Efficacy of an ultrasound training program for nurse midwives to assess high-risk conditions at labor triage in rural Uganda.PLoS One. 2020; 15(6):e0235269.Plos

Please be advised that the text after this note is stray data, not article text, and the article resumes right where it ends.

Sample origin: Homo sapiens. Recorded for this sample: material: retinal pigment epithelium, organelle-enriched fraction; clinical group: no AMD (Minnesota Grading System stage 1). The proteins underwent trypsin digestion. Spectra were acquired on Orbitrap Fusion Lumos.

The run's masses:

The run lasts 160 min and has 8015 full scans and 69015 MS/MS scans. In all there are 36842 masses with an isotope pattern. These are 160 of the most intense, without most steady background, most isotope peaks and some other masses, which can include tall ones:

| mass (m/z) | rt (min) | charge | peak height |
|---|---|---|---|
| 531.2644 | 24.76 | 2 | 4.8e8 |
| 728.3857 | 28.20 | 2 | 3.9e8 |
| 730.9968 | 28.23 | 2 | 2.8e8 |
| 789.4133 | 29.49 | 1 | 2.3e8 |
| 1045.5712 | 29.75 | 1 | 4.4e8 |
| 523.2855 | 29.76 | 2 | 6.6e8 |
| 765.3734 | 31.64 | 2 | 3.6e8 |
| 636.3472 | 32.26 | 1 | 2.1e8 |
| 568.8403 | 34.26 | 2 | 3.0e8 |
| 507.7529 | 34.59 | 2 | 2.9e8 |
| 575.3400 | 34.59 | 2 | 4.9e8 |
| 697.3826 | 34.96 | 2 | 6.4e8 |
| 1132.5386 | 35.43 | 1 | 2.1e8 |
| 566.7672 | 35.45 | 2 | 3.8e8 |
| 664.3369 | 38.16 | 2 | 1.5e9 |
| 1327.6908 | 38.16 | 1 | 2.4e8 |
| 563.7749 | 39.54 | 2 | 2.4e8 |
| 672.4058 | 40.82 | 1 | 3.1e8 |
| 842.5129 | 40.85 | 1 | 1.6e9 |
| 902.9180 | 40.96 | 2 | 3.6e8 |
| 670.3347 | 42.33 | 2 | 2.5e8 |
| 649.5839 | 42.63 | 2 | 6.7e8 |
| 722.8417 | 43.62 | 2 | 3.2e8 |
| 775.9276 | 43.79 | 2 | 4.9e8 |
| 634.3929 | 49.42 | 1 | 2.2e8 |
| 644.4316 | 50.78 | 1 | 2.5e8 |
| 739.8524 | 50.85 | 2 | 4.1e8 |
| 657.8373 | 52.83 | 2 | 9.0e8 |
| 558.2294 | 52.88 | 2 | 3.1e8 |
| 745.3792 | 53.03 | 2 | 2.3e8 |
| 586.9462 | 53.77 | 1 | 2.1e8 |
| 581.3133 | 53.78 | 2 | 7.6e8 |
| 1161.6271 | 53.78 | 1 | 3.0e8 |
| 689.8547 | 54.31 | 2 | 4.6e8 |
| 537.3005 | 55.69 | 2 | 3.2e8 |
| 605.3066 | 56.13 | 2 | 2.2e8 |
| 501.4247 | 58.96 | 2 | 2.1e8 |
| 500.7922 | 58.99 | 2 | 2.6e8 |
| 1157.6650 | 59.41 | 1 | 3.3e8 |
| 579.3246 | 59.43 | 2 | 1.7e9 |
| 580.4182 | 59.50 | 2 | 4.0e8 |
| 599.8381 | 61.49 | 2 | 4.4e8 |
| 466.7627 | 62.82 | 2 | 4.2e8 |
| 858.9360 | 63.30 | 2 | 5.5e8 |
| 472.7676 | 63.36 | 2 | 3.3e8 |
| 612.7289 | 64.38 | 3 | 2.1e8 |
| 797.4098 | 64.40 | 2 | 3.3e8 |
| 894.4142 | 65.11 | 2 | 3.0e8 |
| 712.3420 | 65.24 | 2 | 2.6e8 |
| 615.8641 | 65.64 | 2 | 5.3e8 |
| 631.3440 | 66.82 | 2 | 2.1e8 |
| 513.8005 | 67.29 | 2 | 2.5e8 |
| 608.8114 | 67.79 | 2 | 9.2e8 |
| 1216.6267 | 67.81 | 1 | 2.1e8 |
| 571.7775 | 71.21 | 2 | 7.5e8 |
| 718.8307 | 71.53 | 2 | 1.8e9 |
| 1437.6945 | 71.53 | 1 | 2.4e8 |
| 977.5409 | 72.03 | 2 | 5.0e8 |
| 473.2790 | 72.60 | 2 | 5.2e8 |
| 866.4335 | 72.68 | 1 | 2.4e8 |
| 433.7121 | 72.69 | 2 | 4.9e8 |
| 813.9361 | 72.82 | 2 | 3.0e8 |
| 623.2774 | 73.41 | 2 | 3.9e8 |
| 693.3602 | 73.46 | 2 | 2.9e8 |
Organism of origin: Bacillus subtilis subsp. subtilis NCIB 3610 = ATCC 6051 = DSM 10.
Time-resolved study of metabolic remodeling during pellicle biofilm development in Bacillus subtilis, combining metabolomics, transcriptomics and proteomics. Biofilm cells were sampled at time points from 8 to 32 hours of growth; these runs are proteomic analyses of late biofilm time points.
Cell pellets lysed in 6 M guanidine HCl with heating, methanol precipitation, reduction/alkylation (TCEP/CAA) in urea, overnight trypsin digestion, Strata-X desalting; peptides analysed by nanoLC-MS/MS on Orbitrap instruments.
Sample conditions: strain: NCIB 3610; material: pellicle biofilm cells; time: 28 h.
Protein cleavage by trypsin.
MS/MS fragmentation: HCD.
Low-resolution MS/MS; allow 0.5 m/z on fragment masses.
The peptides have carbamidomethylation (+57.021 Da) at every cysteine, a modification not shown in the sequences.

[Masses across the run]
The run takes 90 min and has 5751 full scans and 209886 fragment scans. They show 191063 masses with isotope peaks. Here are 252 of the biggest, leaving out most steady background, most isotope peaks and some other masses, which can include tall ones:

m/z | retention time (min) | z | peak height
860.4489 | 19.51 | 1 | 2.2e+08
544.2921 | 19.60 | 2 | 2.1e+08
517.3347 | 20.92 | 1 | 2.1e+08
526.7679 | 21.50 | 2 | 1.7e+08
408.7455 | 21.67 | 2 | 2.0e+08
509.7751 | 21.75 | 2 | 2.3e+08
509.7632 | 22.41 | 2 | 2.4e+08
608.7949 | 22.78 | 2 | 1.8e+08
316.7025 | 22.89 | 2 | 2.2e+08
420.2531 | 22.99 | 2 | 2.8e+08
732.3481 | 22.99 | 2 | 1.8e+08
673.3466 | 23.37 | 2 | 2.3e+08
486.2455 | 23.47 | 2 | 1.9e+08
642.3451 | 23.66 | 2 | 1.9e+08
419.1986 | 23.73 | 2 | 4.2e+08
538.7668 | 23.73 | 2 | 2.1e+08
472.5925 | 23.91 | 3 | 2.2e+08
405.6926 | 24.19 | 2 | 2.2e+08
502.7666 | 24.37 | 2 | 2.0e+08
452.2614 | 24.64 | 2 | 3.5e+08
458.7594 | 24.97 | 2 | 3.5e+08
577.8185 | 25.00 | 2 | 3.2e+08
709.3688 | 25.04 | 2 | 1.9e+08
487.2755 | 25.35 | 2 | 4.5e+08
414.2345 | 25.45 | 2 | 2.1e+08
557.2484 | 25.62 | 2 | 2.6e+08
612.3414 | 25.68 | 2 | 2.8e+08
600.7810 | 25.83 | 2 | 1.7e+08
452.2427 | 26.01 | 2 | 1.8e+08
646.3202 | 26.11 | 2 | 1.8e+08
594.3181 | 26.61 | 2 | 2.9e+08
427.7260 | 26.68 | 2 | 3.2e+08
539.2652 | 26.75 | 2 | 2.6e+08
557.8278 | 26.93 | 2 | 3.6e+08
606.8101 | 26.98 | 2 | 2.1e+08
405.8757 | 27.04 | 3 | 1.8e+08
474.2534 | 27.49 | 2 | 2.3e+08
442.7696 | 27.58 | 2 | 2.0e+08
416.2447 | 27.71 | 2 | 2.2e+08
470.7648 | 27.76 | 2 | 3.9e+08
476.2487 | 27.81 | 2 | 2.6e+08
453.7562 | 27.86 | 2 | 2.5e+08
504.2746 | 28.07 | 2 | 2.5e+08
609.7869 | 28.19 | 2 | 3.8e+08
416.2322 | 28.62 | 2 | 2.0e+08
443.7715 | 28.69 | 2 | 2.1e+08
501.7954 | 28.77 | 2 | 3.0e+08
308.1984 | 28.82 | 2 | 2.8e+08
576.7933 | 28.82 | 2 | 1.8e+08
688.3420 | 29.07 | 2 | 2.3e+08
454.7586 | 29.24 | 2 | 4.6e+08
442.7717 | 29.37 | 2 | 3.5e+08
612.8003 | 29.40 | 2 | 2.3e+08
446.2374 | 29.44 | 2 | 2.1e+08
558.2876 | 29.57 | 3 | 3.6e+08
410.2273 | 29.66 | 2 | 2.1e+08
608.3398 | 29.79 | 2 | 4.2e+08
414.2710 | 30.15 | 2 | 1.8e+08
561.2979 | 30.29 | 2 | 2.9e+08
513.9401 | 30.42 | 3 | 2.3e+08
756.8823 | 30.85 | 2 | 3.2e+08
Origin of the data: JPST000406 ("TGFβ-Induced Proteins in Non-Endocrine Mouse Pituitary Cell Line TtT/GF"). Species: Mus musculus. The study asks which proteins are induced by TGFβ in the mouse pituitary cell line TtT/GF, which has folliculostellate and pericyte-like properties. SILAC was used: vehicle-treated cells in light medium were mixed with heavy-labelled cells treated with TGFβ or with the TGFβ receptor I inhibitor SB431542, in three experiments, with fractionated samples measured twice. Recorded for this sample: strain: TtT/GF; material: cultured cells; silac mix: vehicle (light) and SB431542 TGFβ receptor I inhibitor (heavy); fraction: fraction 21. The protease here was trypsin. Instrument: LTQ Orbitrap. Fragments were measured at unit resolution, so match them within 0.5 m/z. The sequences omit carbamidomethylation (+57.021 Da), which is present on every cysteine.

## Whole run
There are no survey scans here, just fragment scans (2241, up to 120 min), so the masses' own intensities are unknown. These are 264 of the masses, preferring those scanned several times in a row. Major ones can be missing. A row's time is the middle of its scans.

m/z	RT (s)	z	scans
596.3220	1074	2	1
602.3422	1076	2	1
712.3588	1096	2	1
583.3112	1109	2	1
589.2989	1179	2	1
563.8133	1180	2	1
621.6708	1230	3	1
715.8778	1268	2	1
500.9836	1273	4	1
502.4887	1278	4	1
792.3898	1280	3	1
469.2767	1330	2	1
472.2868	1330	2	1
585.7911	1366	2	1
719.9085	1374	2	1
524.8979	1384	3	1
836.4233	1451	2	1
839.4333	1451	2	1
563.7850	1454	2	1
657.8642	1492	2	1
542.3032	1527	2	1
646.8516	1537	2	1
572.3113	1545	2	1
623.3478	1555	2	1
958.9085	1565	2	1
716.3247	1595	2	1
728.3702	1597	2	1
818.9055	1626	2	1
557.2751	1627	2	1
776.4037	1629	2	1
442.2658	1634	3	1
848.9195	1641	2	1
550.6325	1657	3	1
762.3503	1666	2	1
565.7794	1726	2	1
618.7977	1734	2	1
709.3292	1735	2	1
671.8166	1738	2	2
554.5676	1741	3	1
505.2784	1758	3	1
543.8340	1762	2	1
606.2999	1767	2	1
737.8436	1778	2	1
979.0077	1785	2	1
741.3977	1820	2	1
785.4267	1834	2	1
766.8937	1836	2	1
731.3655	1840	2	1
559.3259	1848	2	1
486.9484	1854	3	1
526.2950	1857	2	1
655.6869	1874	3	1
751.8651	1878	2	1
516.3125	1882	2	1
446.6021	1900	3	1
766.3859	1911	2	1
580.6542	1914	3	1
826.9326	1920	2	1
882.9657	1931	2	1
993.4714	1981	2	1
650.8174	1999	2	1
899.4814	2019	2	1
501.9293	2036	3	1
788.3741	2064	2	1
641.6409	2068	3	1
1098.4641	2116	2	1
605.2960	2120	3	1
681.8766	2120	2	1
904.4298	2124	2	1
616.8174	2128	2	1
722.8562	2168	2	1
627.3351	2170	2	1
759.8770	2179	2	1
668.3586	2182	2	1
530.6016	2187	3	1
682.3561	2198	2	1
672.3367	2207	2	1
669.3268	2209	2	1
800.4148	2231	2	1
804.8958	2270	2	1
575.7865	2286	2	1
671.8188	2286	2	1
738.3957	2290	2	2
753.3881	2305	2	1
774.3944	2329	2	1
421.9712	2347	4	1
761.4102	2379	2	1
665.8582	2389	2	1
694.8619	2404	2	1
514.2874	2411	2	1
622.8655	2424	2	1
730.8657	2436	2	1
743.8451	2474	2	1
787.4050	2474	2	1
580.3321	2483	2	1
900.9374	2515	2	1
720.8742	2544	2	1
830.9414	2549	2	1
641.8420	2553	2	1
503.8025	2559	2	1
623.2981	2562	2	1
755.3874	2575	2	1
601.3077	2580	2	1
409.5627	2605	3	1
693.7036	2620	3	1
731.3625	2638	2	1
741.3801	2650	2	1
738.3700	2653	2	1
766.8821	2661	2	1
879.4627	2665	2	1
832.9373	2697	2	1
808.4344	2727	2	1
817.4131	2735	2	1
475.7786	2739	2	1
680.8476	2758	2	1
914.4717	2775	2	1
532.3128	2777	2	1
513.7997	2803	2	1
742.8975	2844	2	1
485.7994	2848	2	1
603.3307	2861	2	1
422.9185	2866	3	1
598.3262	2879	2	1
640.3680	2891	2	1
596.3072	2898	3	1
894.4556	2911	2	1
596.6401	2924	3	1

Many high-risk conditions of pregnancy are undetected until the time of delivery in low-income countries. We developed a point-of-care ultrasound training protocol for providers in rural Uganda to detect fetal distress or demise, malpresentation, multiple gestation, placenta previa, oligohydramnios and preterm delivery. This was a mixed-methods study to evaluate the 2-week training curriculum and trainees' ability to perform a standard scanning protocol and interpret ultrasound images. Surveys to assess provider confidence were administered pre-training, immediately after, and at 3-month follow up. Following lecture and practical demonstrations, each trainee conducted 25 proctored scans and were required to pass an observed structured clinical exam (OSCE). All images produced 8 weeks post course underwent blinded review by two ultrasound experts to assess image quality and to identify common errors. Key informant interviews further assessed perceptions of the training program and utility of point-of-care ultrasound. All interviews were audio recorded, transcribed, and reviewed by multiple readers using a content analysis approach. Twenty-three nurse/nurse midwives and two physicians from one district hospital and three health centers participated in the training curriculum. Confidence levels increased from an average of 1 point pre-course to over 6 points post-course for all measures (maximum of 7 points). Of 25 participants, 22 passed the OSCE on the first attempt (average score 89.4%). Image quality improved over time; the final error rate at week 8 was less than 5%, with an overall kappa of 0.8-1 for all measures between the two reviewers. Among the 12 key informant interviews conducted, key themes included a desire for more hands-on training and longer duration of training and challenges in balancing clinical duties with ability to attend training sessions. This study demonstrates that providers without previous ultrasound experience can detect high-risk conditions during labor with a high rate of quality and accuracy after training.